While the Labor Department holds a marathon of hearings on its proposed fiduciary rule for financial advisors involved in retirement accounts, Bobby Monks, entrepreneur and former chairman of proxy firm Institutional Shareholder, says the DOL’s proposal doesn’t go far enough.
“If someone is giving you advice they should probably put your best interest first,” says Monks. “The [DOL] rule is very important. It ought to be broadened … to beyond retirement assets.”
Monks is the co-author of a new book, “Uninve$ted: How Wall Street Hijacks Your Money and How to Fight Back,” with Justin Jaffe and Bree LaCasse, and he visited ThinkAdvisor’s New York offices recently.
Monks says the U.S. financial system “is broken,” filled with intermediaries whose fees are borne by investors but not clearly disclosed and who don’t have to put the interest of their clients first, before their own.
“The individual investor is being taken advantage of by the financial services industry,” says Monks.
He attributes the problem to what he calls the “financialization of America” where tens of millions of households are invested in mutual funds and other financial assets through 401(k) and IRA plans but have “outsourced” the responsibilities of ownership to a “monolithic financial intermediary complex.”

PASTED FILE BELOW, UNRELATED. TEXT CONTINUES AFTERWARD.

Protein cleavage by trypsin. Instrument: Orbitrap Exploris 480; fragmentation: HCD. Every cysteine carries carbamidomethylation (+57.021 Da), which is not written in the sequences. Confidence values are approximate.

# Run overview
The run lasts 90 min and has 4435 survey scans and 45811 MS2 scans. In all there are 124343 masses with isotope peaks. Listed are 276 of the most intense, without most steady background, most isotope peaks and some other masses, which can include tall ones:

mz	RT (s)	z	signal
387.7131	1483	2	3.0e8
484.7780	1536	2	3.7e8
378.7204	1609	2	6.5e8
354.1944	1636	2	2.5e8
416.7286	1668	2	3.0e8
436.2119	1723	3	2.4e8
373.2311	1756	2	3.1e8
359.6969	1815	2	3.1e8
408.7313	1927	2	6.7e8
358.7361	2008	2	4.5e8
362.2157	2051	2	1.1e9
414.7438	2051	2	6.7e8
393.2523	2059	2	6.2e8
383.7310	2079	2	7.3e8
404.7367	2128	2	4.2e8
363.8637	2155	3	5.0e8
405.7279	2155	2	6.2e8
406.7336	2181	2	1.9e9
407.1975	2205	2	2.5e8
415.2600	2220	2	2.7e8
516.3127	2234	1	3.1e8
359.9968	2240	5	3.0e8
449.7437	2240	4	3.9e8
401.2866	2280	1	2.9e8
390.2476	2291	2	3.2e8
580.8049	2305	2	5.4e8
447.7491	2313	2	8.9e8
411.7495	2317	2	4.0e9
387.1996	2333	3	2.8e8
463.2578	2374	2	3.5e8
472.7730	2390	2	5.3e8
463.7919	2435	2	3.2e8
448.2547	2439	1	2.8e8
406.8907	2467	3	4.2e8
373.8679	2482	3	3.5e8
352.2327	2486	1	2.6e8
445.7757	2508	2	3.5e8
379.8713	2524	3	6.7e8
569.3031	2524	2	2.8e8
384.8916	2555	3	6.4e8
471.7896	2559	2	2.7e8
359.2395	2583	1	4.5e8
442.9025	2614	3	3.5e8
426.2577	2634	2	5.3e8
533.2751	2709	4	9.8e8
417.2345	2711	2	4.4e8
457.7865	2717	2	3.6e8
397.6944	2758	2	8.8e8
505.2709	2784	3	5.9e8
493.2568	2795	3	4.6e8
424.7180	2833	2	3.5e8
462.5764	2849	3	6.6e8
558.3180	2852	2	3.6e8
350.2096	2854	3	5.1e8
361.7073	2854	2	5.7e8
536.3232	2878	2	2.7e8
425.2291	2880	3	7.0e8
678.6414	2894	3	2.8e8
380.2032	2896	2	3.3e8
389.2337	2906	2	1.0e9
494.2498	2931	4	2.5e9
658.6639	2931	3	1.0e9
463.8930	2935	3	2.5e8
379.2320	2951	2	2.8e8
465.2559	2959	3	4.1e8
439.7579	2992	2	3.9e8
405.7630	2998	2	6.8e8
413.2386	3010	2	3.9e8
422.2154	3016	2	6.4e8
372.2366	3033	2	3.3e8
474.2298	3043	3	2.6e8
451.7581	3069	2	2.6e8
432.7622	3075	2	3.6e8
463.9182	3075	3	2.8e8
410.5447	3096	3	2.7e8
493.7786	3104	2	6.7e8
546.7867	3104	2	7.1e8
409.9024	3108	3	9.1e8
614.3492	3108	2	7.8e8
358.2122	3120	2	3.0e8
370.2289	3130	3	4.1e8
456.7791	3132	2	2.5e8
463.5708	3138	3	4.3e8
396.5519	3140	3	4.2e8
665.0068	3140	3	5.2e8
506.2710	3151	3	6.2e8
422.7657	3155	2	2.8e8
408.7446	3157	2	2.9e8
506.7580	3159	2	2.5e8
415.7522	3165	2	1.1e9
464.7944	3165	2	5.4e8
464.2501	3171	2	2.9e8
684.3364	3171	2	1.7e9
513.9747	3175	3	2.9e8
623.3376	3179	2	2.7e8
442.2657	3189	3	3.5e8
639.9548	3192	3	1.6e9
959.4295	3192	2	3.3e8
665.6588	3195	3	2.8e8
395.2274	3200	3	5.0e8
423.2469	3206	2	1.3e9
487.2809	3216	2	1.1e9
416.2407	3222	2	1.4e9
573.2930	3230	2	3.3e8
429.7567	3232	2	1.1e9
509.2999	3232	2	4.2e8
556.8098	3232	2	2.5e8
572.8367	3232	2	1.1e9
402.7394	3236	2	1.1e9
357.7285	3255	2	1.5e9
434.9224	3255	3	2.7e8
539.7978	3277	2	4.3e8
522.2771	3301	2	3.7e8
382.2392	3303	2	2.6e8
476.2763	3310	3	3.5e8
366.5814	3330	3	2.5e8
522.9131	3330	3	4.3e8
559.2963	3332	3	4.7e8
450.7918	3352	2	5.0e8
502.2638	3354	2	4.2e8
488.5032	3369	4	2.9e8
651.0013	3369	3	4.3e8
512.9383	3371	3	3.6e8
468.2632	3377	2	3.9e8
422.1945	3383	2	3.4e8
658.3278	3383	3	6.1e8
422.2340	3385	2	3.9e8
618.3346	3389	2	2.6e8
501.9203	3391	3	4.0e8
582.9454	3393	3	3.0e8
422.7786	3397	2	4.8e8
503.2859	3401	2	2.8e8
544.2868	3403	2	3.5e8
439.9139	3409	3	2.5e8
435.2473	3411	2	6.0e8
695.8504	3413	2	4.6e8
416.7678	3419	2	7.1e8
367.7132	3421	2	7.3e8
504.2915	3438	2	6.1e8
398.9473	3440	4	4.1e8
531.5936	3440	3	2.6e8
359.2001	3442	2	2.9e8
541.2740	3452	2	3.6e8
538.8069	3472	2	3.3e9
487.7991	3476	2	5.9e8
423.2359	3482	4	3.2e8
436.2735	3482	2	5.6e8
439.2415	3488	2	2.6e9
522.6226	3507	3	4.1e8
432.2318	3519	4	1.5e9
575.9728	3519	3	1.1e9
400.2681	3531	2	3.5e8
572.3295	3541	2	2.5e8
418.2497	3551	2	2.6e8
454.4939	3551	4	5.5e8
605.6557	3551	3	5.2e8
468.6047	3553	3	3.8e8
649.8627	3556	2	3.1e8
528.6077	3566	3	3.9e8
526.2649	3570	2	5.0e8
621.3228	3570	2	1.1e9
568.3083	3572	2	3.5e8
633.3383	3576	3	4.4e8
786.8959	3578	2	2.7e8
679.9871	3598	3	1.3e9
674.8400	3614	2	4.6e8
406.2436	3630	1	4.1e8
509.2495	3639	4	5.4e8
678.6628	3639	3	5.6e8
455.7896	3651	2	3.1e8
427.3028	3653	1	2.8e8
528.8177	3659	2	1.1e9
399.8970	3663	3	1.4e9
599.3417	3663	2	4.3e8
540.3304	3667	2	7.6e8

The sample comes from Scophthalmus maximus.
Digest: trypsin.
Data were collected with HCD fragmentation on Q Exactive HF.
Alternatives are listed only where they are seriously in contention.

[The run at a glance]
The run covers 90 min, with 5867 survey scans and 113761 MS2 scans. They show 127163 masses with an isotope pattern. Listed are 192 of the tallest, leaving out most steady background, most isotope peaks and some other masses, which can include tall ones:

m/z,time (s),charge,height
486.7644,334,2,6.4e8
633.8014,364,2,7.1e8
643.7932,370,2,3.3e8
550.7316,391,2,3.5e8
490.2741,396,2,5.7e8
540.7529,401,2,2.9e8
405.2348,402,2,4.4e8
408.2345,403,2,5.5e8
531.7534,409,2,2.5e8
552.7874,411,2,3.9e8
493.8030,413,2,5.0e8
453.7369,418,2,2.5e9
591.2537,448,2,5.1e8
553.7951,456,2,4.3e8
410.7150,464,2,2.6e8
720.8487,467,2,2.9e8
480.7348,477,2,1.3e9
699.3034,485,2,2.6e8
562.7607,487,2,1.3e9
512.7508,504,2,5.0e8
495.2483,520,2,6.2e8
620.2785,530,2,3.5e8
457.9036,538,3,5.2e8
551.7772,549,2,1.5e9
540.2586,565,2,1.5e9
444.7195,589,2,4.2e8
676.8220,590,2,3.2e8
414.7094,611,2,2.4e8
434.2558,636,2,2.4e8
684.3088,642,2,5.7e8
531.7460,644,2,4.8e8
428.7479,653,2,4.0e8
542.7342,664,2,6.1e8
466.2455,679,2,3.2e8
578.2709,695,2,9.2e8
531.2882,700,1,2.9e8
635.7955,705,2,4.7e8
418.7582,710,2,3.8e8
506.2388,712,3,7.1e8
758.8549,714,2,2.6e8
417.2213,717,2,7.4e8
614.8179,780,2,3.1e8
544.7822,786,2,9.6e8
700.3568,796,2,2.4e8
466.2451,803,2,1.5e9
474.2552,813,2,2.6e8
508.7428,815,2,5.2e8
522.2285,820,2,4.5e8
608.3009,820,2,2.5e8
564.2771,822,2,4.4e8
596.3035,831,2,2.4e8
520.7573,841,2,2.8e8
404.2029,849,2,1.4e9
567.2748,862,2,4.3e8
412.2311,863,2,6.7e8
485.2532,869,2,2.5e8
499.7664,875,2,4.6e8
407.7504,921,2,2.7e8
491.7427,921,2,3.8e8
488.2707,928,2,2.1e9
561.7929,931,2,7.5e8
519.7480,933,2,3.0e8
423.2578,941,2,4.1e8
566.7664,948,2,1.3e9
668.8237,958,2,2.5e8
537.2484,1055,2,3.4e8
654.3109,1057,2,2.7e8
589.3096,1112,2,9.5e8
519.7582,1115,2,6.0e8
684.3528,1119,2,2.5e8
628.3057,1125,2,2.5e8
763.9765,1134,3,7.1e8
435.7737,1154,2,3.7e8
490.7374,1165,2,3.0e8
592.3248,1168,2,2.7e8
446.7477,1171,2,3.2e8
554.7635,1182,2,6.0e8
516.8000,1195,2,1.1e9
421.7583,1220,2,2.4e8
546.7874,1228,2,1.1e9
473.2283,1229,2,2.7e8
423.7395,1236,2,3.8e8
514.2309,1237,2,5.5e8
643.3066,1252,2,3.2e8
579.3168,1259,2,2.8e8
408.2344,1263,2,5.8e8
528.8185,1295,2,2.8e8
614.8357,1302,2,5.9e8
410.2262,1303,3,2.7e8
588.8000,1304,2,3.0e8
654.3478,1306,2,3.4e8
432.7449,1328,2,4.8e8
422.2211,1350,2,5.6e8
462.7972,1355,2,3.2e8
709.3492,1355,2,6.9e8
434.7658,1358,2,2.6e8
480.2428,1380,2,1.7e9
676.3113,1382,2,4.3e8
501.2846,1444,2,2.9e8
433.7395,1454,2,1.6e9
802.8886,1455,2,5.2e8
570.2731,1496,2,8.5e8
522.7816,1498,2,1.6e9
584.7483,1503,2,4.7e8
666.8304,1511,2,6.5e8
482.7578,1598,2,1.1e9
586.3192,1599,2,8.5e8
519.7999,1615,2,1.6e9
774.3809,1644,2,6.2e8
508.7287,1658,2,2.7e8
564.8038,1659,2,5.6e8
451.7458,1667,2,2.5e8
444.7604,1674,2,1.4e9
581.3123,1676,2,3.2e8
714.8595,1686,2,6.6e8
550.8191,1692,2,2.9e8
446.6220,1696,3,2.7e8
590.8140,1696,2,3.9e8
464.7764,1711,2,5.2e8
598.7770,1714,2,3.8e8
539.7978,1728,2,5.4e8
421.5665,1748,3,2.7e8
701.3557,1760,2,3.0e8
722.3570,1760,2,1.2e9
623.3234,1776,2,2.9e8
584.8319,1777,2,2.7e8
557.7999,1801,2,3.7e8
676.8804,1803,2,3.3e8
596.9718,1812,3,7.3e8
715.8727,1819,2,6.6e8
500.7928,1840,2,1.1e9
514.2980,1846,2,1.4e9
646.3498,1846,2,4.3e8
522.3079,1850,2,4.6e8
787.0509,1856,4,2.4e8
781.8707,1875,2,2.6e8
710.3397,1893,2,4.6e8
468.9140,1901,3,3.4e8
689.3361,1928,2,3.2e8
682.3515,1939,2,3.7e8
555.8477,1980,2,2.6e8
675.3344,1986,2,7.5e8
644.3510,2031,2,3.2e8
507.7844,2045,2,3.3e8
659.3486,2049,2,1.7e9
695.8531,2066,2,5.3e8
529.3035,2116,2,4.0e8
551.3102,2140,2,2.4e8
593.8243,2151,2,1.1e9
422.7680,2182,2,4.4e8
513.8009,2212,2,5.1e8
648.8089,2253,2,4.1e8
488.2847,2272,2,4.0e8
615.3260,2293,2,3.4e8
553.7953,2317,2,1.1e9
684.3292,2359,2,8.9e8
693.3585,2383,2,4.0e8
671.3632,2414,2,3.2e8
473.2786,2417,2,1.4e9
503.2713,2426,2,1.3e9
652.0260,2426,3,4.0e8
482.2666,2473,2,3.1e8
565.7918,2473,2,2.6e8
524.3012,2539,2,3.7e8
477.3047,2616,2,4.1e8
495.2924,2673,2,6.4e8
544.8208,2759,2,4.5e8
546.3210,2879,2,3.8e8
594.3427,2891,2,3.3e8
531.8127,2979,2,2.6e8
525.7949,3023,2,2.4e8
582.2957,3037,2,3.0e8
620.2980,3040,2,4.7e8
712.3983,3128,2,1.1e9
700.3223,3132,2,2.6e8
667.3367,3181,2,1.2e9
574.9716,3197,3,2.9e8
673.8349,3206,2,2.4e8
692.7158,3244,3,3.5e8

Financial intermediaries such as mutual funds and pension funds controlled roughly 75% of U.S. equities, or more than $37 trillion worth in 2010, according to Monks.
While Monks would like to see financial intermediaries, including financial advisors, put their clients’ interests first and disclose more about fees, he says investors also need to step up and take responsibility.
“For the average investor the biggest risk is not being engaged, not paying attention,” says Monks, noting that mindset would cost them in the long run.
Monks gives the example of an investor who pays a 1% fee to invest $25,000 over 35 years, earning an average 7% per year. At the end of that 35 years the investor has given up $65,000 due to fees, says Monks.